Calif. Lawmakers Debate Requiring LGBT Studies In School

04/05/2011 06:01 pm ET | Updated Nov 29, 2011
  • Jessica Prois Executive Editor of HuffPost Impact, HuffPost Good News

Just as textbooks devote chapters to the achievements of Dr. Martin Luther King Jr. and Susan B. Anthony, Democratic lawmakers want school curricula to include the study of contributions made by lesbian, gay, bisexual and transgender Americans.

Lawmakers are trying to resuscitate a plan that would require state schools to teach about LGBT achievements, the Los Angeles Times reports. Legislators approved the requirement five years ago but ran into opposition from then-Gov. Arnold Schwarzenegger.

According to the Gay-Straight Alliance Network, the existing law requires that "men, women, black Americans, American Indians, Mexicans, Asians, Pacific Island people, and other ethnic groups to the economic, political, and social development of California and the United States of America, be equally represented in curriculum."

State Sen. Mark Leno, who is gay and introduced the bill SB 48, says it's time to recognize LGBT advancements as an equally important historical movement, reports Youth Radio, a public station that features content produced by young people:

"Imagine how different the interaction among students would be if, in an age-appropriate fashion -- this issue of homosexuality and this issue of the LGBT community is all a part of a civil rights movement. Not unlike other civil rights movements," said Leno.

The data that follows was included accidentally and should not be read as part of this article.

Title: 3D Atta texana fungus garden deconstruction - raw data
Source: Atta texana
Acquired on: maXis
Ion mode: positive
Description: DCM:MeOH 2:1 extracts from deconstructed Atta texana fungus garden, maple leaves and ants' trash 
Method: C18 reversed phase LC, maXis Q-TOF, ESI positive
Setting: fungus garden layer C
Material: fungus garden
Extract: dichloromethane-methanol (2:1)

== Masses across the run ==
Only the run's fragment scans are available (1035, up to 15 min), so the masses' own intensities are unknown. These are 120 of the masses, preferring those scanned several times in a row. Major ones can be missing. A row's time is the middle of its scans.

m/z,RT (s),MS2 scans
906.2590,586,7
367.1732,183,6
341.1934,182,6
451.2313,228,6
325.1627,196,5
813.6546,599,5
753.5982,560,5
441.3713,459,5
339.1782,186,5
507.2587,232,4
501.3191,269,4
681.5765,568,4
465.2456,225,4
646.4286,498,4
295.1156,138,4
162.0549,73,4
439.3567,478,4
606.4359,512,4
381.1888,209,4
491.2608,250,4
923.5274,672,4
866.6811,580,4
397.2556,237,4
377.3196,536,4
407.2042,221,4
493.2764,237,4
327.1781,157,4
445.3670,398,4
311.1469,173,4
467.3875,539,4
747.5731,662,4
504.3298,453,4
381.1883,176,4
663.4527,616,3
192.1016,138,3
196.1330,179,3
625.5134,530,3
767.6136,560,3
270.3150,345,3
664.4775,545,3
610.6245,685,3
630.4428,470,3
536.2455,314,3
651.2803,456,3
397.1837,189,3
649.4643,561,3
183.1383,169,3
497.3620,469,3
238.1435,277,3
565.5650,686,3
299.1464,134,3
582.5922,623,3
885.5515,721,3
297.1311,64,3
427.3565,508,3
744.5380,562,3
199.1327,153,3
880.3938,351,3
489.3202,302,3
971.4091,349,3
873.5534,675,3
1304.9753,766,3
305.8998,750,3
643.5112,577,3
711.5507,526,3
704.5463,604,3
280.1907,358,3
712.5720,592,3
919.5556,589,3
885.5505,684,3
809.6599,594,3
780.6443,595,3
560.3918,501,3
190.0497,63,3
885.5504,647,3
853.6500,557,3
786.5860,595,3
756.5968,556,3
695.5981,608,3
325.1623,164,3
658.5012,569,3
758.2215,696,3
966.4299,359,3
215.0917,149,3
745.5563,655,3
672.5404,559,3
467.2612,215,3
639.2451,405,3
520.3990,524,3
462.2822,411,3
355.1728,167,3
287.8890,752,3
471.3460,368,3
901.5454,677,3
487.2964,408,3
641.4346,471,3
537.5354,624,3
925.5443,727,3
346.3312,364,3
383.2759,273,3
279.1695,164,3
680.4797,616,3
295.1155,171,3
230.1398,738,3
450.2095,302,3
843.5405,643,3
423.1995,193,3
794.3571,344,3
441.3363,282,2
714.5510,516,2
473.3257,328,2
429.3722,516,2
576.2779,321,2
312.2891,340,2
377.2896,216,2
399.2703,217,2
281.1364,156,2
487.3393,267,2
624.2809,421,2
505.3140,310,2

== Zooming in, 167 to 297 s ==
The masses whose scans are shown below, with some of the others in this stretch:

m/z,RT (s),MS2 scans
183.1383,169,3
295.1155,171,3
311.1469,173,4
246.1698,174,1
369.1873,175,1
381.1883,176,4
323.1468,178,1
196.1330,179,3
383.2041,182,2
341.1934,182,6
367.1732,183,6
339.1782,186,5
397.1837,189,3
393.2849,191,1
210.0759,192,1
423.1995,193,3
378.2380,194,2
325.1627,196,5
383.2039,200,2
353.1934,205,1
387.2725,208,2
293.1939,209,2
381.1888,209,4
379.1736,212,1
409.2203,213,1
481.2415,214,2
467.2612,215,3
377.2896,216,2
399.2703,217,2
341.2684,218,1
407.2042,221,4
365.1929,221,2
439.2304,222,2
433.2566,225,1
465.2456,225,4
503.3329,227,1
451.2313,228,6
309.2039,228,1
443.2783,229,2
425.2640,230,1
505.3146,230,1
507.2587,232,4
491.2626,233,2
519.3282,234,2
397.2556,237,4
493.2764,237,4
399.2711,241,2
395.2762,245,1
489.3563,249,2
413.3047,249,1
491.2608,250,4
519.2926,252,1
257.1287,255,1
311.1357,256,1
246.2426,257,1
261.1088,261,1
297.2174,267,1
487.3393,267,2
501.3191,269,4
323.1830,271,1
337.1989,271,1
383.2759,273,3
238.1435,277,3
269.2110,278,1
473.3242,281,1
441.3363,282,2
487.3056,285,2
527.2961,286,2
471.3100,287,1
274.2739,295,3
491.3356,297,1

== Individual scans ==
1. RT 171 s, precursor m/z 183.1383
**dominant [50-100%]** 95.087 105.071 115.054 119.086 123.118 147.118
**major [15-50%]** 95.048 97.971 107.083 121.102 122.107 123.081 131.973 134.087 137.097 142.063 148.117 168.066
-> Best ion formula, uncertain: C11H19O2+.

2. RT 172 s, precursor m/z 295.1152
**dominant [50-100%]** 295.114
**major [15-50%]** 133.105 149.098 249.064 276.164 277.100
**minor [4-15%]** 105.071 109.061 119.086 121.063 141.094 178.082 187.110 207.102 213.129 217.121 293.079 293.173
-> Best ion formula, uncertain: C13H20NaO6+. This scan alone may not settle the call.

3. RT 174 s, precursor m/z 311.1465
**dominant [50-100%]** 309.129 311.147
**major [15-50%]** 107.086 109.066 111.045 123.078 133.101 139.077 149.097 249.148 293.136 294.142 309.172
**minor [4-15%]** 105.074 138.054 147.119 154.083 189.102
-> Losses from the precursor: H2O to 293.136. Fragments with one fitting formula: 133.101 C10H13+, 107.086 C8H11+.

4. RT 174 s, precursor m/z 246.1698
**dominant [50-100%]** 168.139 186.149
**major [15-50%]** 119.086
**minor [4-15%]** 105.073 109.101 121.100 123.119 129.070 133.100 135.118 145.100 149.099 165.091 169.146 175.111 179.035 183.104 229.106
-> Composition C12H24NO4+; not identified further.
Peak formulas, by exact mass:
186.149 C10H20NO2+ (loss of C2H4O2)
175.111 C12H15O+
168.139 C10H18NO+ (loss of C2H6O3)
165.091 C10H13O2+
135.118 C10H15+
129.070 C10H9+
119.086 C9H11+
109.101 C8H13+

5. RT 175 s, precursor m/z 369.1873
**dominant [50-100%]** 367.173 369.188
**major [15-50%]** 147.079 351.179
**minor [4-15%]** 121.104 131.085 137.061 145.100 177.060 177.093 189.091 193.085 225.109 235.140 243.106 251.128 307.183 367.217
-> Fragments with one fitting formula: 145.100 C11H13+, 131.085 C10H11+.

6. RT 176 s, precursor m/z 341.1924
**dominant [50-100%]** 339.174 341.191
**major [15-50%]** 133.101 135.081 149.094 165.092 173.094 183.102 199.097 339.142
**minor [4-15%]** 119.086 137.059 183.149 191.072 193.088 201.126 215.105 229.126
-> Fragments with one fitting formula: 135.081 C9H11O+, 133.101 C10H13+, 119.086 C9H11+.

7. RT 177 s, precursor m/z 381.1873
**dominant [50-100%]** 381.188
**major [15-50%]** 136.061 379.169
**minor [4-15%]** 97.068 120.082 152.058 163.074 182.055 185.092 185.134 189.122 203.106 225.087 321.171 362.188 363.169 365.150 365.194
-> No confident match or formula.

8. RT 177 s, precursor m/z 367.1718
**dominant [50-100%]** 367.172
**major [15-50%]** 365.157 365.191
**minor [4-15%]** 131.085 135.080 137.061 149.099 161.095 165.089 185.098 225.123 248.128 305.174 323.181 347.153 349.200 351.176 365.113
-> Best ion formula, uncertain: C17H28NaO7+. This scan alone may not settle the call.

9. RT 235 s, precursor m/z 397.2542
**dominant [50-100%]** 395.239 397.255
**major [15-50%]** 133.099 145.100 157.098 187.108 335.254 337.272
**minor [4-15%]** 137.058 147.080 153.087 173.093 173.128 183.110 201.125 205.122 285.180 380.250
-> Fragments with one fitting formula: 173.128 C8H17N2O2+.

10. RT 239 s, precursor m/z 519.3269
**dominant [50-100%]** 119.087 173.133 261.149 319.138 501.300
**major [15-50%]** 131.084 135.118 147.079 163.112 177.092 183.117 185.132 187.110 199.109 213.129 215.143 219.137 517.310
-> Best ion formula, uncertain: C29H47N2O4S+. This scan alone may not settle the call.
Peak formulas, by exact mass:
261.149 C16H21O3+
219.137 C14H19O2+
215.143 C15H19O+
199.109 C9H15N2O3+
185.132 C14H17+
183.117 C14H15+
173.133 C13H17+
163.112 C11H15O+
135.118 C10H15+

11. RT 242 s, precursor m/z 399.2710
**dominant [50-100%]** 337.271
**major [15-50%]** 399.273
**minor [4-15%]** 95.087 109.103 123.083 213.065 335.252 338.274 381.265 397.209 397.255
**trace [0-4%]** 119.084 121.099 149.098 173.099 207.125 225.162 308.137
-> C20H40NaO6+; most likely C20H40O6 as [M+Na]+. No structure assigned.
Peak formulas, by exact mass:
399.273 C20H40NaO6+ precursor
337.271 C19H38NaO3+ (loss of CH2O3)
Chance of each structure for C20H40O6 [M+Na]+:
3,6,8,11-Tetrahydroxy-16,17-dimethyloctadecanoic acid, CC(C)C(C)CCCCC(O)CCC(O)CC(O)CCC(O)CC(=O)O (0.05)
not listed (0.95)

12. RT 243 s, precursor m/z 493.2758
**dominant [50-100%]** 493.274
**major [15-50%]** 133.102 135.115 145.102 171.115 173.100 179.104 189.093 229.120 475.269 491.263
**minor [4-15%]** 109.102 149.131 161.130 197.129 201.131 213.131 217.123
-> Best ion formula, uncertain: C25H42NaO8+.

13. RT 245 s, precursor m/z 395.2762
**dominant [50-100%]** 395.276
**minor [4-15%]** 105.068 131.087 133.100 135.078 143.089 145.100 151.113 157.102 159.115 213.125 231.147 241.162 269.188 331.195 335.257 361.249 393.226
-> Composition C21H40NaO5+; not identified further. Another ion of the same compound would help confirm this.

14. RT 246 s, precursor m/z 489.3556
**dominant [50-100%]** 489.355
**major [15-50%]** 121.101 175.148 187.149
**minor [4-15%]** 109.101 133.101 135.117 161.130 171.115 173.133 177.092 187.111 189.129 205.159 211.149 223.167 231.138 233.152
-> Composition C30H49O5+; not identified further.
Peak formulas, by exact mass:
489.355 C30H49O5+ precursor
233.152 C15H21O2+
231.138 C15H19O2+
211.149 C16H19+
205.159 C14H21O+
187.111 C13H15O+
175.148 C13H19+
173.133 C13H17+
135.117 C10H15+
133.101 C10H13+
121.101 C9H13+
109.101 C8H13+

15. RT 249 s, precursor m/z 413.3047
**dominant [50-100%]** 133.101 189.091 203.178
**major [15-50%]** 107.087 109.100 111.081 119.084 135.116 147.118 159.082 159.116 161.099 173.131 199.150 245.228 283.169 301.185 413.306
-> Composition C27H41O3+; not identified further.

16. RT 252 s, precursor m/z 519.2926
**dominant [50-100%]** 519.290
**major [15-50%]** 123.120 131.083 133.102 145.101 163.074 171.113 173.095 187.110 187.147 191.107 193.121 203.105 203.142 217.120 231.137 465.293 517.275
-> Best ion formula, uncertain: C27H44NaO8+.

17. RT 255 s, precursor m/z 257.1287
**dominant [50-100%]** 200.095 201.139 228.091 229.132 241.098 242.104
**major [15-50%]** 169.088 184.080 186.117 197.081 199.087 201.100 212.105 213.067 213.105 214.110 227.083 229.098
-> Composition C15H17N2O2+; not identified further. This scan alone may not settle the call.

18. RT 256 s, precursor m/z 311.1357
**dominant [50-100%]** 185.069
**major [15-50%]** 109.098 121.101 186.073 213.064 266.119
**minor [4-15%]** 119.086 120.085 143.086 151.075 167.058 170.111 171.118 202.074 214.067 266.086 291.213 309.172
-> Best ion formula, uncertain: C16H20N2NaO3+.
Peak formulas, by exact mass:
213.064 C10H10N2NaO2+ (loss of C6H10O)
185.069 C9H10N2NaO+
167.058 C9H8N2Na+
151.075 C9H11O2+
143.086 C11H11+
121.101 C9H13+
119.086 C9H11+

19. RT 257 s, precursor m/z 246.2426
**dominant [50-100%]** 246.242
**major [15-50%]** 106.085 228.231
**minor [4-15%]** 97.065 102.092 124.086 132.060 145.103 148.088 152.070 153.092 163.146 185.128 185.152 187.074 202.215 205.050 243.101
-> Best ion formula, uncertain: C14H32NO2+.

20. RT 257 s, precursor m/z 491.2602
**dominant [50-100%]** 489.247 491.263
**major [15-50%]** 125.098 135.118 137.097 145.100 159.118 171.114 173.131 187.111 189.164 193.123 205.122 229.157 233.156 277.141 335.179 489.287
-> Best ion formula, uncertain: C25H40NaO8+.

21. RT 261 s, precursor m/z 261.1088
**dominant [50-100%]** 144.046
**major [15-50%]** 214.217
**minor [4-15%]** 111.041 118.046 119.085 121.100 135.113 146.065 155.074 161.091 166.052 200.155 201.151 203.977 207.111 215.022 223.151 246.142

Republicans are fighting the proposal, however. State Sen. Bob Huff (R-Diamond Bar) said at a recent education committee hearing that it would "sexualize the training of our children at an early age," according to the The Los Angeles Times. The Times reports further opposition in a letter from religious leaders:

"At a time when our state lacks dollars to pay for the current needs in education, this Legislature is actually considering adding more financial burden on schools to pay for new textbooks that will teach so-called gay history."

If implemented, the new law would revise social science textbooks and could reach farther than just the Golden State. Publishers often tailor their books to California, a major purchaser of educational texts, according to Cal Coast News.

Although some teachers are against the proposed change, the Los Angeles Times reports both the California Teachers Association and the Los Angeles Unified School District support it.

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